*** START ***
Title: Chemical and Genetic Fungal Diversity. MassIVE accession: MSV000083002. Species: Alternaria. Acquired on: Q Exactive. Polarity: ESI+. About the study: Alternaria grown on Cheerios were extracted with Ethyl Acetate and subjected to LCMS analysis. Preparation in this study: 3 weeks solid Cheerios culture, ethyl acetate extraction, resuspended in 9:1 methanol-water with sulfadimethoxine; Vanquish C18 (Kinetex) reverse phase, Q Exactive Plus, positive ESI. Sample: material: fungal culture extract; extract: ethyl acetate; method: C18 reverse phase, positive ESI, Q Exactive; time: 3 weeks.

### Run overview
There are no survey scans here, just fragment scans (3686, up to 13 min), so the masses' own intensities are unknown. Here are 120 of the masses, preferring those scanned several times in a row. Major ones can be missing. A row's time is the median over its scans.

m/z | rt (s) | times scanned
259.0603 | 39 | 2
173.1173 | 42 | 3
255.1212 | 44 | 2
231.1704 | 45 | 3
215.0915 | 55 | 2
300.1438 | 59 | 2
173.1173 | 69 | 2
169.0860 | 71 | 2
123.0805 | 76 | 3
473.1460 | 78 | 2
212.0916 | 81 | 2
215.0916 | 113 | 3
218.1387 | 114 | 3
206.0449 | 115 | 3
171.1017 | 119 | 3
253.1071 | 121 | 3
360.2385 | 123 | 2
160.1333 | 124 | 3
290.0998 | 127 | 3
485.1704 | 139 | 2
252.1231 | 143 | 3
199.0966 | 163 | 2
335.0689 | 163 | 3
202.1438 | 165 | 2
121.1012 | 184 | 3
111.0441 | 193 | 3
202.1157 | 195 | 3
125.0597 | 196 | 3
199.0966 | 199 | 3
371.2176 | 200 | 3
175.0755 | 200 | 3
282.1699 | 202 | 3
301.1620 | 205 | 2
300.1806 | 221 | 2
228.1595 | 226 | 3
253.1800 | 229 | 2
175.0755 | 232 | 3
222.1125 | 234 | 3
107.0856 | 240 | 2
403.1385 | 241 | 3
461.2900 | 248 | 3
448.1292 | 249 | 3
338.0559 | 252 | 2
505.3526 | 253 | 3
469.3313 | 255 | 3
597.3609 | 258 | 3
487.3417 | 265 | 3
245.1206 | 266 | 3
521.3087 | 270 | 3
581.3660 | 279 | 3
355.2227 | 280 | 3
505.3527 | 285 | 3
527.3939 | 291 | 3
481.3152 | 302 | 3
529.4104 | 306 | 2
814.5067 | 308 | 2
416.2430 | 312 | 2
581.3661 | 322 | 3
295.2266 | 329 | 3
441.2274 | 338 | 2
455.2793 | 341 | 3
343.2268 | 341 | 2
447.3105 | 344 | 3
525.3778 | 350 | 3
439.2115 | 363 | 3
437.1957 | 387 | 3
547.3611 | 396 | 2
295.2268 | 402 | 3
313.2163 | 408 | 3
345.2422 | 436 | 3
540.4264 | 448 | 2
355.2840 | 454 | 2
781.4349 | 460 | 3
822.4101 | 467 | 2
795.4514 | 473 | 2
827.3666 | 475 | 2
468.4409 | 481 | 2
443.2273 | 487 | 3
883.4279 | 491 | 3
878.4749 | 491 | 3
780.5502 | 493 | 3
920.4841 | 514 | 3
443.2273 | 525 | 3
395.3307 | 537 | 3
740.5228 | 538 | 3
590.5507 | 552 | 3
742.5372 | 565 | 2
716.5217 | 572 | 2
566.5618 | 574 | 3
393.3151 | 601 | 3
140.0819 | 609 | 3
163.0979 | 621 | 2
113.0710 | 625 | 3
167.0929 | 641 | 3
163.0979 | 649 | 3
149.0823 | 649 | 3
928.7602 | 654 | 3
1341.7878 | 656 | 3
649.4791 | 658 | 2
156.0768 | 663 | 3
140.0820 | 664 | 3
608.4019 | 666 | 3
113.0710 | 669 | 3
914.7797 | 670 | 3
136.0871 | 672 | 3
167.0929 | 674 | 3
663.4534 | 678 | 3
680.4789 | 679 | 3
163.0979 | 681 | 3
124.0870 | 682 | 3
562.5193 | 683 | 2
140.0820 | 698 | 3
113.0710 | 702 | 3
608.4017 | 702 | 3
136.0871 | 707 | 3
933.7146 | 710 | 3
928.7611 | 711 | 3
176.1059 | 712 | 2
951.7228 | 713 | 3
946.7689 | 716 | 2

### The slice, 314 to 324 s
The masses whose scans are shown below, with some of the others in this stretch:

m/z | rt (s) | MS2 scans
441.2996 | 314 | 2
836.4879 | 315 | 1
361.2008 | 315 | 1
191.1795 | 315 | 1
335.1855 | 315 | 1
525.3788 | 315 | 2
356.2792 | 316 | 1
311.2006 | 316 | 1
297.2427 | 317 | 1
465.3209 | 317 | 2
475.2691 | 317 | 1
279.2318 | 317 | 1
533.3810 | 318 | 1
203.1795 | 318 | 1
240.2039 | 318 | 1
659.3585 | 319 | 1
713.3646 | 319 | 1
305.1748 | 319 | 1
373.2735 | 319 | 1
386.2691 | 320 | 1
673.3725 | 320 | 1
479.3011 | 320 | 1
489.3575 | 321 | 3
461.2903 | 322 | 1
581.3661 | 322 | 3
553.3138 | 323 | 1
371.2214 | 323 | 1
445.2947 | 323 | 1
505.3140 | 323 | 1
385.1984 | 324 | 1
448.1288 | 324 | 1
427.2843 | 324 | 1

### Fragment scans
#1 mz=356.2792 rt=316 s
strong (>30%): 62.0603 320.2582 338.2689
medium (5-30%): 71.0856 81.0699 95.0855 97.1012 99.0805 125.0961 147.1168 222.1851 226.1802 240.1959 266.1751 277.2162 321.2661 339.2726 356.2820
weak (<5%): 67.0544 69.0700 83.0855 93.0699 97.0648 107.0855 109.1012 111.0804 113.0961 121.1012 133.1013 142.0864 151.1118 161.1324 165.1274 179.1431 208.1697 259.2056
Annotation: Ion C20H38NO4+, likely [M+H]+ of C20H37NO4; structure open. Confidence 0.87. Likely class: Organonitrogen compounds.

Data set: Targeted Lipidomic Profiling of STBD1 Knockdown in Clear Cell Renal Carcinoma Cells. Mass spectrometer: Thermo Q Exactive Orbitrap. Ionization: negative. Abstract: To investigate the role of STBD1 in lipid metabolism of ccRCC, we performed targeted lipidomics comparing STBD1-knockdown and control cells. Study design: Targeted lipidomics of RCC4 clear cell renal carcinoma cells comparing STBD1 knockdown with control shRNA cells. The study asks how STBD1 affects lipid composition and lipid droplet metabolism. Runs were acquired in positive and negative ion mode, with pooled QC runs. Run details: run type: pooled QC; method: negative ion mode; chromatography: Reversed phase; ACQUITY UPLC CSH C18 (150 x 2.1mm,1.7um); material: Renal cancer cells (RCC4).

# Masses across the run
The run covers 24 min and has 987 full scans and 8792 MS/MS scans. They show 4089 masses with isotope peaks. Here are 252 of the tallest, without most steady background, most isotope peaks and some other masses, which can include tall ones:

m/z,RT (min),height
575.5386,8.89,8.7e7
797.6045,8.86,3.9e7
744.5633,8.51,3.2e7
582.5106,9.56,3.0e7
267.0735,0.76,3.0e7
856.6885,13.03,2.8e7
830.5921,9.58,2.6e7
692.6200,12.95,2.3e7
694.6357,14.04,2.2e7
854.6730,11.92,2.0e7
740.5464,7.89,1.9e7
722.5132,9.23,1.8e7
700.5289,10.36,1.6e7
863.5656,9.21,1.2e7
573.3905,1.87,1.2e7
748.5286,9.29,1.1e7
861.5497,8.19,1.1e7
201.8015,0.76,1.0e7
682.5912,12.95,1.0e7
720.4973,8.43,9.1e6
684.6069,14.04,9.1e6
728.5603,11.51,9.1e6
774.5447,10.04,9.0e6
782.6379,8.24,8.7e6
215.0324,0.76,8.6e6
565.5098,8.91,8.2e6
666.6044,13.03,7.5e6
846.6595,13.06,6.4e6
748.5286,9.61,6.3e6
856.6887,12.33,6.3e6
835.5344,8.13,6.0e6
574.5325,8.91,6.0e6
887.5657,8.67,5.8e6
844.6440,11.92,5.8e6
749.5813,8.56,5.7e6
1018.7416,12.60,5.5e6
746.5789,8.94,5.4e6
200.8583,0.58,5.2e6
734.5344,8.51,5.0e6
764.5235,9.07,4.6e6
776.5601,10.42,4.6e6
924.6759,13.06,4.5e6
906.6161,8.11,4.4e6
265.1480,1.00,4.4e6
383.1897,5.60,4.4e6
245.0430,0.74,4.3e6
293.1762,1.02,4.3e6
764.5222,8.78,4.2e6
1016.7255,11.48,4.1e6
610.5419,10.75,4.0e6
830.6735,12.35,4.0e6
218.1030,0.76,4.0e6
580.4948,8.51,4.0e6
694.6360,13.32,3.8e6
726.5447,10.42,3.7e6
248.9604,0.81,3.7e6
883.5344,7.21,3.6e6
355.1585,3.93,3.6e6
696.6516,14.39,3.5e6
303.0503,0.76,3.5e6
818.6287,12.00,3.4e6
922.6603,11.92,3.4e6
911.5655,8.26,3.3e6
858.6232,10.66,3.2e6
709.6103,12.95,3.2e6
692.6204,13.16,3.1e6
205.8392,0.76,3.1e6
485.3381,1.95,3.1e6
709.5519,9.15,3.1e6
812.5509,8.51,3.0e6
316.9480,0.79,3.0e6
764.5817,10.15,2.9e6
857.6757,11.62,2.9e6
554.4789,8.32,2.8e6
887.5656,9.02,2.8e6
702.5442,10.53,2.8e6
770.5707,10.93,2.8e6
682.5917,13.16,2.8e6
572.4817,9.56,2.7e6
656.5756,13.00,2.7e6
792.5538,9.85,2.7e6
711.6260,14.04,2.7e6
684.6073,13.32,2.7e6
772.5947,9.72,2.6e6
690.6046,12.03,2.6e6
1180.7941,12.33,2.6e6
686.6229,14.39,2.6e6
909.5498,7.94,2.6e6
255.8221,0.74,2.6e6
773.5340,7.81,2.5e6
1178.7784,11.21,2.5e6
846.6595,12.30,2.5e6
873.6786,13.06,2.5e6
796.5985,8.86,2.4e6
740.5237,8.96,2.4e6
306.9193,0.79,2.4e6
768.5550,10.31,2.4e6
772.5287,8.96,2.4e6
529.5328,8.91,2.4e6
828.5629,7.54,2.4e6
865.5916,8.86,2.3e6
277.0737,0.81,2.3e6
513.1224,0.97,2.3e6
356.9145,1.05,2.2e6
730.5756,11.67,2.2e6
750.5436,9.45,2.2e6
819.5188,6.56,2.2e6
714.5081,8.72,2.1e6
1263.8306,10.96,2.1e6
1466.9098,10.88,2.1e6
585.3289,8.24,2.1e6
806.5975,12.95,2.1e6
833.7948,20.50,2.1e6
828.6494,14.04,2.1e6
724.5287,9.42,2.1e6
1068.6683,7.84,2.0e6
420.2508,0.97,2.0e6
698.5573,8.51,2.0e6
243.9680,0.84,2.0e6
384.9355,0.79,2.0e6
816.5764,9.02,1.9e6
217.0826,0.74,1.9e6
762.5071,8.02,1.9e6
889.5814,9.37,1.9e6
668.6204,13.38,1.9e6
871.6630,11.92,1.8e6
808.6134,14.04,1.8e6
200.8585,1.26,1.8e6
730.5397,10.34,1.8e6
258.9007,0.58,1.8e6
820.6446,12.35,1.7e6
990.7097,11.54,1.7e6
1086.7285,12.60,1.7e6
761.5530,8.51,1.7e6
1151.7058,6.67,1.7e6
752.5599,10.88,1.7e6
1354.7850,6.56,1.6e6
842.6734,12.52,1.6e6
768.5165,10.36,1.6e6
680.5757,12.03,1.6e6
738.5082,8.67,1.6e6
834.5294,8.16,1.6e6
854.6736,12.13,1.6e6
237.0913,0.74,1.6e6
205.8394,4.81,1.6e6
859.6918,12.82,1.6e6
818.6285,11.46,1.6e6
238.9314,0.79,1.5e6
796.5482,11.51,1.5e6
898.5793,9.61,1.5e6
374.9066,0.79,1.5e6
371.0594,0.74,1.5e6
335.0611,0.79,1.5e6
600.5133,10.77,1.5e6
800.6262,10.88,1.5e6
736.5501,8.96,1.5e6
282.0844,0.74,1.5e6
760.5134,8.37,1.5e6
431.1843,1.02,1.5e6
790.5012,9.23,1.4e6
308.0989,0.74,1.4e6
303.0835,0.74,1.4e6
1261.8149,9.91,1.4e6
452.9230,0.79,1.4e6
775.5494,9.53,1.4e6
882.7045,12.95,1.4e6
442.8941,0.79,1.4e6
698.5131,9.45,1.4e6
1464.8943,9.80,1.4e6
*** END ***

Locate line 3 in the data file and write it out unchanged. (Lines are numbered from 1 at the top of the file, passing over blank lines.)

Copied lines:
There are no survey scans here, just fragment scans (3686, up to 13 min), so the masses' own intensities are unknown. Here are 120 of the masses, preferring those scanned several times in a row. Major ones can be missing. A row's time is the median over its scans.